Access Type

Open Access Dissertation

Date of Award

January 2018

Degree Type


Degree Name



Medical Physics

First Advisor

Michael Snyder


Contrast enhanced kilovoltage radiotherapy could be a significant improvement over the standard of care in glioblastoma multiforme, but its potential benefit has been hindered by fears of insufficient dose falloff, high skin and skull dose, contrast delivery concerns, and high cost. This dissertation aims to address the validity of these fears.

Contrast delivery concerns are examined by assuming that sufficient dose can be safely delivered to the tumor. Iodine, gadolinium, and gold nanoparticle biological effect and delivery research is examined and the ideal contrast delivery methods are reported. Dose falloff and skull dose are then investigated through treatment planning and experimentation.

Our team has created, commissioned, and tested the first reported mechanism for delivering kilovoltage intensity modulated radiotherapy. This required the invention and production of a novel 6 x 6 cm2 multi-rod collimator (MRC) with an in-house control system. The MRC was mounted between a decommissioned portal imager and several phantoms loaded with radiochromic film. Plans were created and delivered, and the resulting films were analyzed.

Film results were examined for dose falloff and, for the Rando phantom, enhancement due to the presence of skull. Dose to the surface was found to be approximately 40% of maximum dose measured, with an increase to approximately 50% for anthropomorphic phantoms. While higher than the megavoltage dose, these results demonstrate that 40-50Gy could be delivered to a target even without contrast enhancement. Dose to the skull was found to be small enough to be clinically relevant, but well below the threshold for necrosis.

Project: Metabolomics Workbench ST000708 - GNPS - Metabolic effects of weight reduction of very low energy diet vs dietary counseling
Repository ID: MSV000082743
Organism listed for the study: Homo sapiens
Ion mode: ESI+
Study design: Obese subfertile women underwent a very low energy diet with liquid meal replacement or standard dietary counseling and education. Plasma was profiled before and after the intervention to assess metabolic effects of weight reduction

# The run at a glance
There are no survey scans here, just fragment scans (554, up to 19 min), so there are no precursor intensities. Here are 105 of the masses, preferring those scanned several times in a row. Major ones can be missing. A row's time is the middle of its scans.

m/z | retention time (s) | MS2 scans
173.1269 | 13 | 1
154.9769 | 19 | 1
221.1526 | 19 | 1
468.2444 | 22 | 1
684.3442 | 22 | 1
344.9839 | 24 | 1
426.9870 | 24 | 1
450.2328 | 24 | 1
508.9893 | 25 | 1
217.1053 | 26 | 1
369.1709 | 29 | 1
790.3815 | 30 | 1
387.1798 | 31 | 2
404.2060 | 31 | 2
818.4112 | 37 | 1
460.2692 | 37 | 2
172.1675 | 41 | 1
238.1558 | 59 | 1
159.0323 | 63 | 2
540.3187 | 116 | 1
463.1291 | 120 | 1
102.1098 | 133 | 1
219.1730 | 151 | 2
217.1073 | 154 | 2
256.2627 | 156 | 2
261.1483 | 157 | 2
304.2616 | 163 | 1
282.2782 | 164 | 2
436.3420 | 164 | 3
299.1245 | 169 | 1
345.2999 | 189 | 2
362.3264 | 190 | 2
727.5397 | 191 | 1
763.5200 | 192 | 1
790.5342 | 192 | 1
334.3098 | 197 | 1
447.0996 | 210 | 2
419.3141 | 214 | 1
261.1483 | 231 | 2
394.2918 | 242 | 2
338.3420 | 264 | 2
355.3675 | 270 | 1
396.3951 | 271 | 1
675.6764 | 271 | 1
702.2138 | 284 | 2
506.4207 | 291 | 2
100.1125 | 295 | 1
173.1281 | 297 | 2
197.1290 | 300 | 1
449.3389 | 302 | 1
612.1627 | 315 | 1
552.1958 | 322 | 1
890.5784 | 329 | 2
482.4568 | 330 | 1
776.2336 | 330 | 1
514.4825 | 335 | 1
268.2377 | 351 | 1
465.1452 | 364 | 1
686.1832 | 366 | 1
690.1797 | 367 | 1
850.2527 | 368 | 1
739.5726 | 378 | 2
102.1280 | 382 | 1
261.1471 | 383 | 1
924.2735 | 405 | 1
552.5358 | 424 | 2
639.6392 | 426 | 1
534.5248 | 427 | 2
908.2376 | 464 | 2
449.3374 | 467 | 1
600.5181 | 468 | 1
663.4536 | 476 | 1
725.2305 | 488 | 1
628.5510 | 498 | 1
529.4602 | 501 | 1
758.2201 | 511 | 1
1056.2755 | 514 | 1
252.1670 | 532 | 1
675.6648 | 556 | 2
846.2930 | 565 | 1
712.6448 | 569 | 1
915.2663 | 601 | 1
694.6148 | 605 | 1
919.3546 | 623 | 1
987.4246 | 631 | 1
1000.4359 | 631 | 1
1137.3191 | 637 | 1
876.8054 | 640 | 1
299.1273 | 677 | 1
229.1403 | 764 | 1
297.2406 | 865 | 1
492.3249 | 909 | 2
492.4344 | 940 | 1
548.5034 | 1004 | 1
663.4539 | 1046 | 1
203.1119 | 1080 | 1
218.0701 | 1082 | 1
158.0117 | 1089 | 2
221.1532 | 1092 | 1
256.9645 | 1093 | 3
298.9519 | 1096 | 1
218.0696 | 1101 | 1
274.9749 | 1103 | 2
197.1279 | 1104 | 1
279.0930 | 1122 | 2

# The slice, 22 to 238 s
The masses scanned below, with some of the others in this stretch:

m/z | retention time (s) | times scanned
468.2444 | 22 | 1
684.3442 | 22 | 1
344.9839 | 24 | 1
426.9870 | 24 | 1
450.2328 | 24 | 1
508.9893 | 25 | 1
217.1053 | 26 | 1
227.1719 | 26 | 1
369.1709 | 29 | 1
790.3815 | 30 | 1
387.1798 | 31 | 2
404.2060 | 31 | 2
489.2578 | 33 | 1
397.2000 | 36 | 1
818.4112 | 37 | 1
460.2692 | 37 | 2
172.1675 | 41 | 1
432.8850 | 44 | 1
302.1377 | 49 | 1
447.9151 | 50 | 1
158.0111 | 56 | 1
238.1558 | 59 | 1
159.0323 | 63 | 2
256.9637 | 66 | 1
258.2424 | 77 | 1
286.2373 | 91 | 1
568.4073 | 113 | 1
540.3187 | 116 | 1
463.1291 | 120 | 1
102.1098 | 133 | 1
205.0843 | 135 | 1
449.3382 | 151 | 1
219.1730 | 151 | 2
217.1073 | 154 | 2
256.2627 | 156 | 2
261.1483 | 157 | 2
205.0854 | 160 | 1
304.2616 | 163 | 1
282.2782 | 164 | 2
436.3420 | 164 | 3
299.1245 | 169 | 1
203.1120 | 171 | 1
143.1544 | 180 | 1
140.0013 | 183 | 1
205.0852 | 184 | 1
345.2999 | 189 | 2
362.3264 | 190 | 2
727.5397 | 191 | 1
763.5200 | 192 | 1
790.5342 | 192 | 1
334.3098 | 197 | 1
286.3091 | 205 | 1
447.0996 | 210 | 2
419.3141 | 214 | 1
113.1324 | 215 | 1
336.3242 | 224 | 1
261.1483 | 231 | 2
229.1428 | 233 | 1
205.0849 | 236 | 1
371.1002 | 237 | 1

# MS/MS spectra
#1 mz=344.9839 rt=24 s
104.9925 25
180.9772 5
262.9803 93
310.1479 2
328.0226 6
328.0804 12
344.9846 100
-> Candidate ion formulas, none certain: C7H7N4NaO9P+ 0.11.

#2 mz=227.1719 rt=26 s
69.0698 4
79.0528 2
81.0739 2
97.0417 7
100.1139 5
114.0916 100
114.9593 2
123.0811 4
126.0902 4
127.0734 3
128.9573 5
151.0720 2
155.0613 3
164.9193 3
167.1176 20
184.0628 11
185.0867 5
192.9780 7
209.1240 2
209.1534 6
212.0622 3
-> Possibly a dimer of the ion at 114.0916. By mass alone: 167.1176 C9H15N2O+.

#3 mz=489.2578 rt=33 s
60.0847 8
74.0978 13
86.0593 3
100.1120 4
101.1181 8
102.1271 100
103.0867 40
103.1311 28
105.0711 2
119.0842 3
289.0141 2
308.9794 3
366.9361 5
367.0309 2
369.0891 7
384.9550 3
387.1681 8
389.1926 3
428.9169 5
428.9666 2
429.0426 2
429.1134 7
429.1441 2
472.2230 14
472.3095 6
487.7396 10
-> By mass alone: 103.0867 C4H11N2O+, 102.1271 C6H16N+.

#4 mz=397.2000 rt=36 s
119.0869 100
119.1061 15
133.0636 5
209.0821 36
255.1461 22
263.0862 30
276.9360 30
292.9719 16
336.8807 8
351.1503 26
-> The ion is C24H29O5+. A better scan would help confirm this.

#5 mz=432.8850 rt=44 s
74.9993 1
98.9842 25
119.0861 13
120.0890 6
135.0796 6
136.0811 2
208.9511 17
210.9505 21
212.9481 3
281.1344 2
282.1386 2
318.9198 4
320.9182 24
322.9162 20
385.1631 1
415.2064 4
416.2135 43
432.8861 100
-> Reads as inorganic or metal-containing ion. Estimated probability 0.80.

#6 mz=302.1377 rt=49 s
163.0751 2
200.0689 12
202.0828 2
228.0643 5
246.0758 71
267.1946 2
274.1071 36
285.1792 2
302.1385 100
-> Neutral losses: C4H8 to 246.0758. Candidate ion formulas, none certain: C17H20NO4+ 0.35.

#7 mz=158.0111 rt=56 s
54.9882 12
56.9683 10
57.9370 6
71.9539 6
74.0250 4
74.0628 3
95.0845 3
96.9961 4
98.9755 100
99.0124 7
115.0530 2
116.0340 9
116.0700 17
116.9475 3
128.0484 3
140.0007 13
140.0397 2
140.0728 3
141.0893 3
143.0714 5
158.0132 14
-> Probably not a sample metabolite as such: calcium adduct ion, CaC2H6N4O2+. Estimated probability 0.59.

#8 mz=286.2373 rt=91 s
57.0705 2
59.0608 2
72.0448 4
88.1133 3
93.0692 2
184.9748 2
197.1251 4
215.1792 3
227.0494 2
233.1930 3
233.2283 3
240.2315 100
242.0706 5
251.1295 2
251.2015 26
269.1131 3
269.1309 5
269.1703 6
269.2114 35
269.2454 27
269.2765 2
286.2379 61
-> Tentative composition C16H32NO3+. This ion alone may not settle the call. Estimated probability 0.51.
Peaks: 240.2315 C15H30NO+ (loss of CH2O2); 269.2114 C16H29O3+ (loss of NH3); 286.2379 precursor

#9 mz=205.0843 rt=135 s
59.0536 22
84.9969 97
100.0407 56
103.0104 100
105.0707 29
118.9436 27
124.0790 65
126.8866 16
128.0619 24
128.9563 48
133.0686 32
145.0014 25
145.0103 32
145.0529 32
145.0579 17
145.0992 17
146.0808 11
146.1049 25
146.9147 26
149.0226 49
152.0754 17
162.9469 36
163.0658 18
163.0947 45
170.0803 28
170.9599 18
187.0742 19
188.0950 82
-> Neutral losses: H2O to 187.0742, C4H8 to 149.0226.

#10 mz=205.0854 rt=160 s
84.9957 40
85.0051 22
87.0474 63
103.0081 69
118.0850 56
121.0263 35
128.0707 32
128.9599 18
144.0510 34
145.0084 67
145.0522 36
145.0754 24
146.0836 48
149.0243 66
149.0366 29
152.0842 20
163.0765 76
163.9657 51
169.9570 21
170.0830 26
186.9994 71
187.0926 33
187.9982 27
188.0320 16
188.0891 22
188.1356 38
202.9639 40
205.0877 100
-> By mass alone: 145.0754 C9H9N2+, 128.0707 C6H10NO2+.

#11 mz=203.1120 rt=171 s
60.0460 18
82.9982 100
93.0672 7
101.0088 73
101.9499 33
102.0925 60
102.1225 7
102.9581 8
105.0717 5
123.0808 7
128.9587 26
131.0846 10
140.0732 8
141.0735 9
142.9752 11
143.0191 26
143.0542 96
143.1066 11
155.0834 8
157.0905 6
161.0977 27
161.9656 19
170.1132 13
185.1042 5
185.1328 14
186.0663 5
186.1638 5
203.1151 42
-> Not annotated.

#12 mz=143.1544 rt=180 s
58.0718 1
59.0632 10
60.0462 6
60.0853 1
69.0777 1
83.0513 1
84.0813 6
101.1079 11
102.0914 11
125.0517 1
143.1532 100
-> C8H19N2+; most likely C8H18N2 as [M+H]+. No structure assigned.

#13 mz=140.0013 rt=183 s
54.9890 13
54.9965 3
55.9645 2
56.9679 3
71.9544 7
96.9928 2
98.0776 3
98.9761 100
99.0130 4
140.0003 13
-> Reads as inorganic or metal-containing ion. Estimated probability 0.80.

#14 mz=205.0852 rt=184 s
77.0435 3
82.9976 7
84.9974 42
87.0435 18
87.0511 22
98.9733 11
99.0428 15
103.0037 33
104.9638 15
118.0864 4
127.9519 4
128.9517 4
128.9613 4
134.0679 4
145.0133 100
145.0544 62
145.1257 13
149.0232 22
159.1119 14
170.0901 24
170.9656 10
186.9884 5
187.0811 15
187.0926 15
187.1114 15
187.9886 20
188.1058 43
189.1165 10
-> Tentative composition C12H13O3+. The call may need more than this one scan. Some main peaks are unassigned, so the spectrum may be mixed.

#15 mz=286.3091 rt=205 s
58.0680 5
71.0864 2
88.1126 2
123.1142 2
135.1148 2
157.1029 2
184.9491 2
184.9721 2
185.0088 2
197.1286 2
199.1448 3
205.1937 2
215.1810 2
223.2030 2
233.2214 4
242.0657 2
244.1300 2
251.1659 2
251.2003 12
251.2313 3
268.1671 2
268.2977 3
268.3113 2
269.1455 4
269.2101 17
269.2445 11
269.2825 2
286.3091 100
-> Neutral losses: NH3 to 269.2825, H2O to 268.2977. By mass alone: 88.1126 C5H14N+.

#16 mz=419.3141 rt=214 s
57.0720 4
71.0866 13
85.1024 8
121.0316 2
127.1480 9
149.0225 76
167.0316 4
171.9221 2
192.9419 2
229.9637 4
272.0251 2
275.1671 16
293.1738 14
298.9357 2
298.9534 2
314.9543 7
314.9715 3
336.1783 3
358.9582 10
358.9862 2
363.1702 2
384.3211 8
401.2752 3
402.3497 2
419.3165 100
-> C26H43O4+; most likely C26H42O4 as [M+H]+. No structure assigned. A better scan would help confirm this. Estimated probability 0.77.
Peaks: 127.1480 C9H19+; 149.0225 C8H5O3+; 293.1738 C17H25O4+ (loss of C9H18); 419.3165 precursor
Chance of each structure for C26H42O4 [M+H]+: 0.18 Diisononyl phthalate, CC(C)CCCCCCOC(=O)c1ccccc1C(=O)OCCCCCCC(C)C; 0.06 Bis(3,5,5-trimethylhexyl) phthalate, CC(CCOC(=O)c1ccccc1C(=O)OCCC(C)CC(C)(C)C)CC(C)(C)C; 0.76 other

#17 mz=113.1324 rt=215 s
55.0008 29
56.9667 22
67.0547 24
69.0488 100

After factoring in an estimated twofold to threefold increase in dose at the tumor due to gold nanoparticle enhancement, it can be concluded that the kilovoltage beam is capable of producing a plan that is not considered clinically detrimental. Future work will involve actualizing the delivery of contrast to a glioblastoma multiforme tumor, applying arc therapies to minimize dose to the surface, and measuring for ourselves the dose enhancement produced by contrast enhancement.